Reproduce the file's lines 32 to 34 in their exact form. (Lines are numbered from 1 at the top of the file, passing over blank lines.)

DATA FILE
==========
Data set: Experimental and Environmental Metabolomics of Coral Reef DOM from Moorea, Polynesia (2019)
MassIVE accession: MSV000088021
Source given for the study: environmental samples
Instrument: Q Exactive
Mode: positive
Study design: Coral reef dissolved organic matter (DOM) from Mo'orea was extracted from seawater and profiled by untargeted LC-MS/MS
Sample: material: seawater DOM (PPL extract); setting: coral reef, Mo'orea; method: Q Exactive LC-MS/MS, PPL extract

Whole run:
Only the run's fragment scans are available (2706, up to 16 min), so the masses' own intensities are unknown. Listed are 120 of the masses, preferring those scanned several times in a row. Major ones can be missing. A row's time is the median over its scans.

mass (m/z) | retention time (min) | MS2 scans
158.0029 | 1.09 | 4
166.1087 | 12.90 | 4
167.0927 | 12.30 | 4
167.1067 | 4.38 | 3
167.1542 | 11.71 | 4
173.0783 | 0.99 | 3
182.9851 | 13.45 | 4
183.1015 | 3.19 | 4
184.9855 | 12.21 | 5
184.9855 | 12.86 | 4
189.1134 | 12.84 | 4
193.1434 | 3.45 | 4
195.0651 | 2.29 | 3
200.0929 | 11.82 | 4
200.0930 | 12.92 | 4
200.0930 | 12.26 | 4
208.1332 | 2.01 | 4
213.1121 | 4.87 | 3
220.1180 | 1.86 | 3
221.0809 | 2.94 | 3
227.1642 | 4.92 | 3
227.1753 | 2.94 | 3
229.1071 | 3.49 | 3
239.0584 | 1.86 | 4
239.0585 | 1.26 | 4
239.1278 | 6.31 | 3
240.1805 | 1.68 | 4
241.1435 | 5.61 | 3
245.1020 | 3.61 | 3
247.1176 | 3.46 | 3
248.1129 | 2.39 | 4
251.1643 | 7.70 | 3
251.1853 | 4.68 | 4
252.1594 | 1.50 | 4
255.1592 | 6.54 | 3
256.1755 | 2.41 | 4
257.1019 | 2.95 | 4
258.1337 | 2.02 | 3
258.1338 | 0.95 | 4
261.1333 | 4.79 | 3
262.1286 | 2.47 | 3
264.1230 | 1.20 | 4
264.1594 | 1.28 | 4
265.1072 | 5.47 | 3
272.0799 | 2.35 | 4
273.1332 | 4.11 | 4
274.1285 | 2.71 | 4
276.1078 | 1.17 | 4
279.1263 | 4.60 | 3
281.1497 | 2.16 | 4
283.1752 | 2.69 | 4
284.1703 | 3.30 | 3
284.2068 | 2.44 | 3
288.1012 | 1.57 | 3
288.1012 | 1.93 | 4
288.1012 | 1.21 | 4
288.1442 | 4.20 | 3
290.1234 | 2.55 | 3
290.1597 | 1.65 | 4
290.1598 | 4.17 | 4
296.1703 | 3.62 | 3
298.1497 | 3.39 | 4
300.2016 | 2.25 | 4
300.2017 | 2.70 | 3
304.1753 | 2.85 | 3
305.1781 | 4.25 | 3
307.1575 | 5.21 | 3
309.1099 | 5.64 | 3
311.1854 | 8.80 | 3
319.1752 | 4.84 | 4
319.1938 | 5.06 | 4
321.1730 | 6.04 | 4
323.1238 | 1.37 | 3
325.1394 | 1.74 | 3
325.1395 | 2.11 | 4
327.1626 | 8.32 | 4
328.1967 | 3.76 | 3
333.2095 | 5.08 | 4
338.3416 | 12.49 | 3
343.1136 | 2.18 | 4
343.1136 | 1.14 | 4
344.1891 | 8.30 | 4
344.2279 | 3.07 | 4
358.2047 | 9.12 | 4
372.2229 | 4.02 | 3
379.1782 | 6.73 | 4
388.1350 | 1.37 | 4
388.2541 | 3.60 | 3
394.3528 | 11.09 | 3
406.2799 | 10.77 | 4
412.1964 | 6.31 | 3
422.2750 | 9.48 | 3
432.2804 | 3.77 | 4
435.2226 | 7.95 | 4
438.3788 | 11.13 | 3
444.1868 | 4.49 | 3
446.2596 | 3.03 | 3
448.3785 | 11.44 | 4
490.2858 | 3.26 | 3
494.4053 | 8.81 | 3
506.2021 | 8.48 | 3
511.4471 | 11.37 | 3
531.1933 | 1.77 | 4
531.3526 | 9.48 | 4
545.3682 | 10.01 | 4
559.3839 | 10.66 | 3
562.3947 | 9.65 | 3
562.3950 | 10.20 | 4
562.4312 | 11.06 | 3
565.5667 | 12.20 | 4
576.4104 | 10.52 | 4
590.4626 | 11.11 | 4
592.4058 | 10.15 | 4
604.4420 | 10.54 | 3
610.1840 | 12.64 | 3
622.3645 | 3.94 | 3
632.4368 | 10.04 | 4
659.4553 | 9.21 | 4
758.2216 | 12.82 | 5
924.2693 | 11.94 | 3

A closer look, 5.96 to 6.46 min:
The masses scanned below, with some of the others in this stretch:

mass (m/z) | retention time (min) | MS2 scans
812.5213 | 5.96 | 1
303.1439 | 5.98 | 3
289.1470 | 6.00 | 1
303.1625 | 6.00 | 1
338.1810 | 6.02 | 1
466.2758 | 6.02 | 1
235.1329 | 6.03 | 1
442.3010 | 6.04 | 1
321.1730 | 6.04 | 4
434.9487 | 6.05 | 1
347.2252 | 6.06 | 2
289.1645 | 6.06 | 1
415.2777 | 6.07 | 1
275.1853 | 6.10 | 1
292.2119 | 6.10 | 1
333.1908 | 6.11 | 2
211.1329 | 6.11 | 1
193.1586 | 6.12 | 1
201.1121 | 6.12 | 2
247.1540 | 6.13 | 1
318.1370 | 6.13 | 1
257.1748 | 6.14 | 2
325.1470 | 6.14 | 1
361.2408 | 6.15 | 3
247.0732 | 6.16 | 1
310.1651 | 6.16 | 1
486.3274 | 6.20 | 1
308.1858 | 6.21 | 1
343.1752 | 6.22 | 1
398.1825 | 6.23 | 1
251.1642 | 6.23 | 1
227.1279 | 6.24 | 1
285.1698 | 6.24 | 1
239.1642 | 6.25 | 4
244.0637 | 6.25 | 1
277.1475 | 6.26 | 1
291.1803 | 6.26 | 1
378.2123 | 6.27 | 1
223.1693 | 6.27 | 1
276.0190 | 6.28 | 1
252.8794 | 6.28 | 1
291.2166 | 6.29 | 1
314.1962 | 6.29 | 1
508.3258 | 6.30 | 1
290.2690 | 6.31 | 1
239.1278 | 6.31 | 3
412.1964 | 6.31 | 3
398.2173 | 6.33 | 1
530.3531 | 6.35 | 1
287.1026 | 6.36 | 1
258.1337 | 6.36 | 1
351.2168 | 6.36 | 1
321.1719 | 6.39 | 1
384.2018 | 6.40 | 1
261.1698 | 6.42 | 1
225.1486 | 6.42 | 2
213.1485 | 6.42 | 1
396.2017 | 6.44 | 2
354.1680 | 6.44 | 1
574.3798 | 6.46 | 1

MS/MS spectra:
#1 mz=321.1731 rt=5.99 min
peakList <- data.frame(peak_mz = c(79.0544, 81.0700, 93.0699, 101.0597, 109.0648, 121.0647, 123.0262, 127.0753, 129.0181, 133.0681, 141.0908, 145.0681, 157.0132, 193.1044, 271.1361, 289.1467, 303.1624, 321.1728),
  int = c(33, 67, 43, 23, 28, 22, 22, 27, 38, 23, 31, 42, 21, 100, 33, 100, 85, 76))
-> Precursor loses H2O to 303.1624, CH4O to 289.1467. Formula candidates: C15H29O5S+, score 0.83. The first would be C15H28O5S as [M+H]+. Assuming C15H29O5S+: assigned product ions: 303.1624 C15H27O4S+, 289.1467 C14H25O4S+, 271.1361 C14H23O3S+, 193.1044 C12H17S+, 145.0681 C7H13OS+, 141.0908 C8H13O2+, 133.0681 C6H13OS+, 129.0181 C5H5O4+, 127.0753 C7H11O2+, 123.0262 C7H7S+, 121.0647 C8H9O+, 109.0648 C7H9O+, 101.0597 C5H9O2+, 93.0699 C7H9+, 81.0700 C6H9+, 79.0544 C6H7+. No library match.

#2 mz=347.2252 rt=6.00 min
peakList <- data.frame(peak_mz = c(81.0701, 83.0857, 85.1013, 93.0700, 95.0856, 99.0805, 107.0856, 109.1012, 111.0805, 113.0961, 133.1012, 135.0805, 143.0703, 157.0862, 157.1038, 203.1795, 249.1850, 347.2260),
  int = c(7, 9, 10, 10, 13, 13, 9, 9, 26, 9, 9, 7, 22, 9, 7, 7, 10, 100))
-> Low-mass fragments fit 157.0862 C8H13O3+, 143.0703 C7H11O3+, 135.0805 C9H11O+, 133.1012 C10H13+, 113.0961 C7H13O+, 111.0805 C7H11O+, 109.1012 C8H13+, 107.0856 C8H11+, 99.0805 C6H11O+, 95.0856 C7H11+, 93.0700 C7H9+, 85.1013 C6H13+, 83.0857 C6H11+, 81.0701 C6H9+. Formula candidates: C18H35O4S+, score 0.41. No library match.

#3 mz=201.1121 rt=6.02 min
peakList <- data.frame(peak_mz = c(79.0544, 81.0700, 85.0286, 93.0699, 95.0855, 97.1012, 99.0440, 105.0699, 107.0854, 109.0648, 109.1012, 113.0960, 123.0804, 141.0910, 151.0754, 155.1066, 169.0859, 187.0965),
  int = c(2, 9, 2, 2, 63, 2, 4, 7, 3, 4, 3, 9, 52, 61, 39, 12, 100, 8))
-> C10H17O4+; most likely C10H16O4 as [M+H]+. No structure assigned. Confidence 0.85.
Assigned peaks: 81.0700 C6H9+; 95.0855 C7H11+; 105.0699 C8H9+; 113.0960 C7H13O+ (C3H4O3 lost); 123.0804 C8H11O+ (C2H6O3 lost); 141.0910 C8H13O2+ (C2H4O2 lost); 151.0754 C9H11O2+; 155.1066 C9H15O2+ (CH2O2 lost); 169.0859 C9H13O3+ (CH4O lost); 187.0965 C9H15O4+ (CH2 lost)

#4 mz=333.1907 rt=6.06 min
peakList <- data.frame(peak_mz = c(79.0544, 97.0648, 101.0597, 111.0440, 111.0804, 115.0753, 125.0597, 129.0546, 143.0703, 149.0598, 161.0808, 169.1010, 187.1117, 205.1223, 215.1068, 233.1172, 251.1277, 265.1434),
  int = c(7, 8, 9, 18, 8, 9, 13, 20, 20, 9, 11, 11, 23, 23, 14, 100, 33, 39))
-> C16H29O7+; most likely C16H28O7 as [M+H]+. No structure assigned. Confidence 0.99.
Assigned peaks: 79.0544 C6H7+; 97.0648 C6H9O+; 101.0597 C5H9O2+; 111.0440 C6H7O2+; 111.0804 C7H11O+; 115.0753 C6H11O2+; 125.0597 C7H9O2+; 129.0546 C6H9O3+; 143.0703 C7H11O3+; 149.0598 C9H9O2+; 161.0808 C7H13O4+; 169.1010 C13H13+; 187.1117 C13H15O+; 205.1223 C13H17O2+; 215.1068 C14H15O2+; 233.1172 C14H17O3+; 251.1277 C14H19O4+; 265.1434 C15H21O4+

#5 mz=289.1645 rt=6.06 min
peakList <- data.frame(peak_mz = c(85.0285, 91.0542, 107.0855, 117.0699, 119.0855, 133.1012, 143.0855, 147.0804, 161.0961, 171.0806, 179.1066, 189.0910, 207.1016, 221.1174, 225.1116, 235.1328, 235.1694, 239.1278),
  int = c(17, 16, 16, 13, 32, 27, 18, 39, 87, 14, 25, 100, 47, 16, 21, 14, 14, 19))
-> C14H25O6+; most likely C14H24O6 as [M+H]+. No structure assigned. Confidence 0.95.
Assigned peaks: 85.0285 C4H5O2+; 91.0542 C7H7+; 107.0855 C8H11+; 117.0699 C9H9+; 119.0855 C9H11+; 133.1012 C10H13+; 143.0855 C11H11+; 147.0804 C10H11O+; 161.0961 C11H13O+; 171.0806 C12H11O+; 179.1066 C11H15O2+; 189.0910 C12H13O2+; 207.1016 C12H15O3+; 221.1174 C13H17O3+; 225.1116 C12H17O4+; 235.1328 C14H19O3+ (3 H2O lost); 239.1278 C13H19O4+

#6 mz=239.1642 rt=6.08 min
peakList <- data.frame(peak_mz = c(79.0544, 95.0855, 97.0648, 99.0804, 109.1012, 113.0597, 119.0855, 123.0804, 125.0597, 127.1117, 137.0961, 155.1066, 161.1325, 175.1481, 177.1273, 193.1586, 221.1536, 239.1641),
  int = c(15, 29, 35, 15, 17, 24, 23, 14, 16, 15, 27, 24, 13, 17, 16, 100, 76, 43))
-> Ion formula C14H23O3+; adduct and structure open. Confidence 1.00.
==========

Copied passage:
227.1753 | 2.94 | 3
229.1071 | 3.49 | 3
239.0584 | 1.86 | 4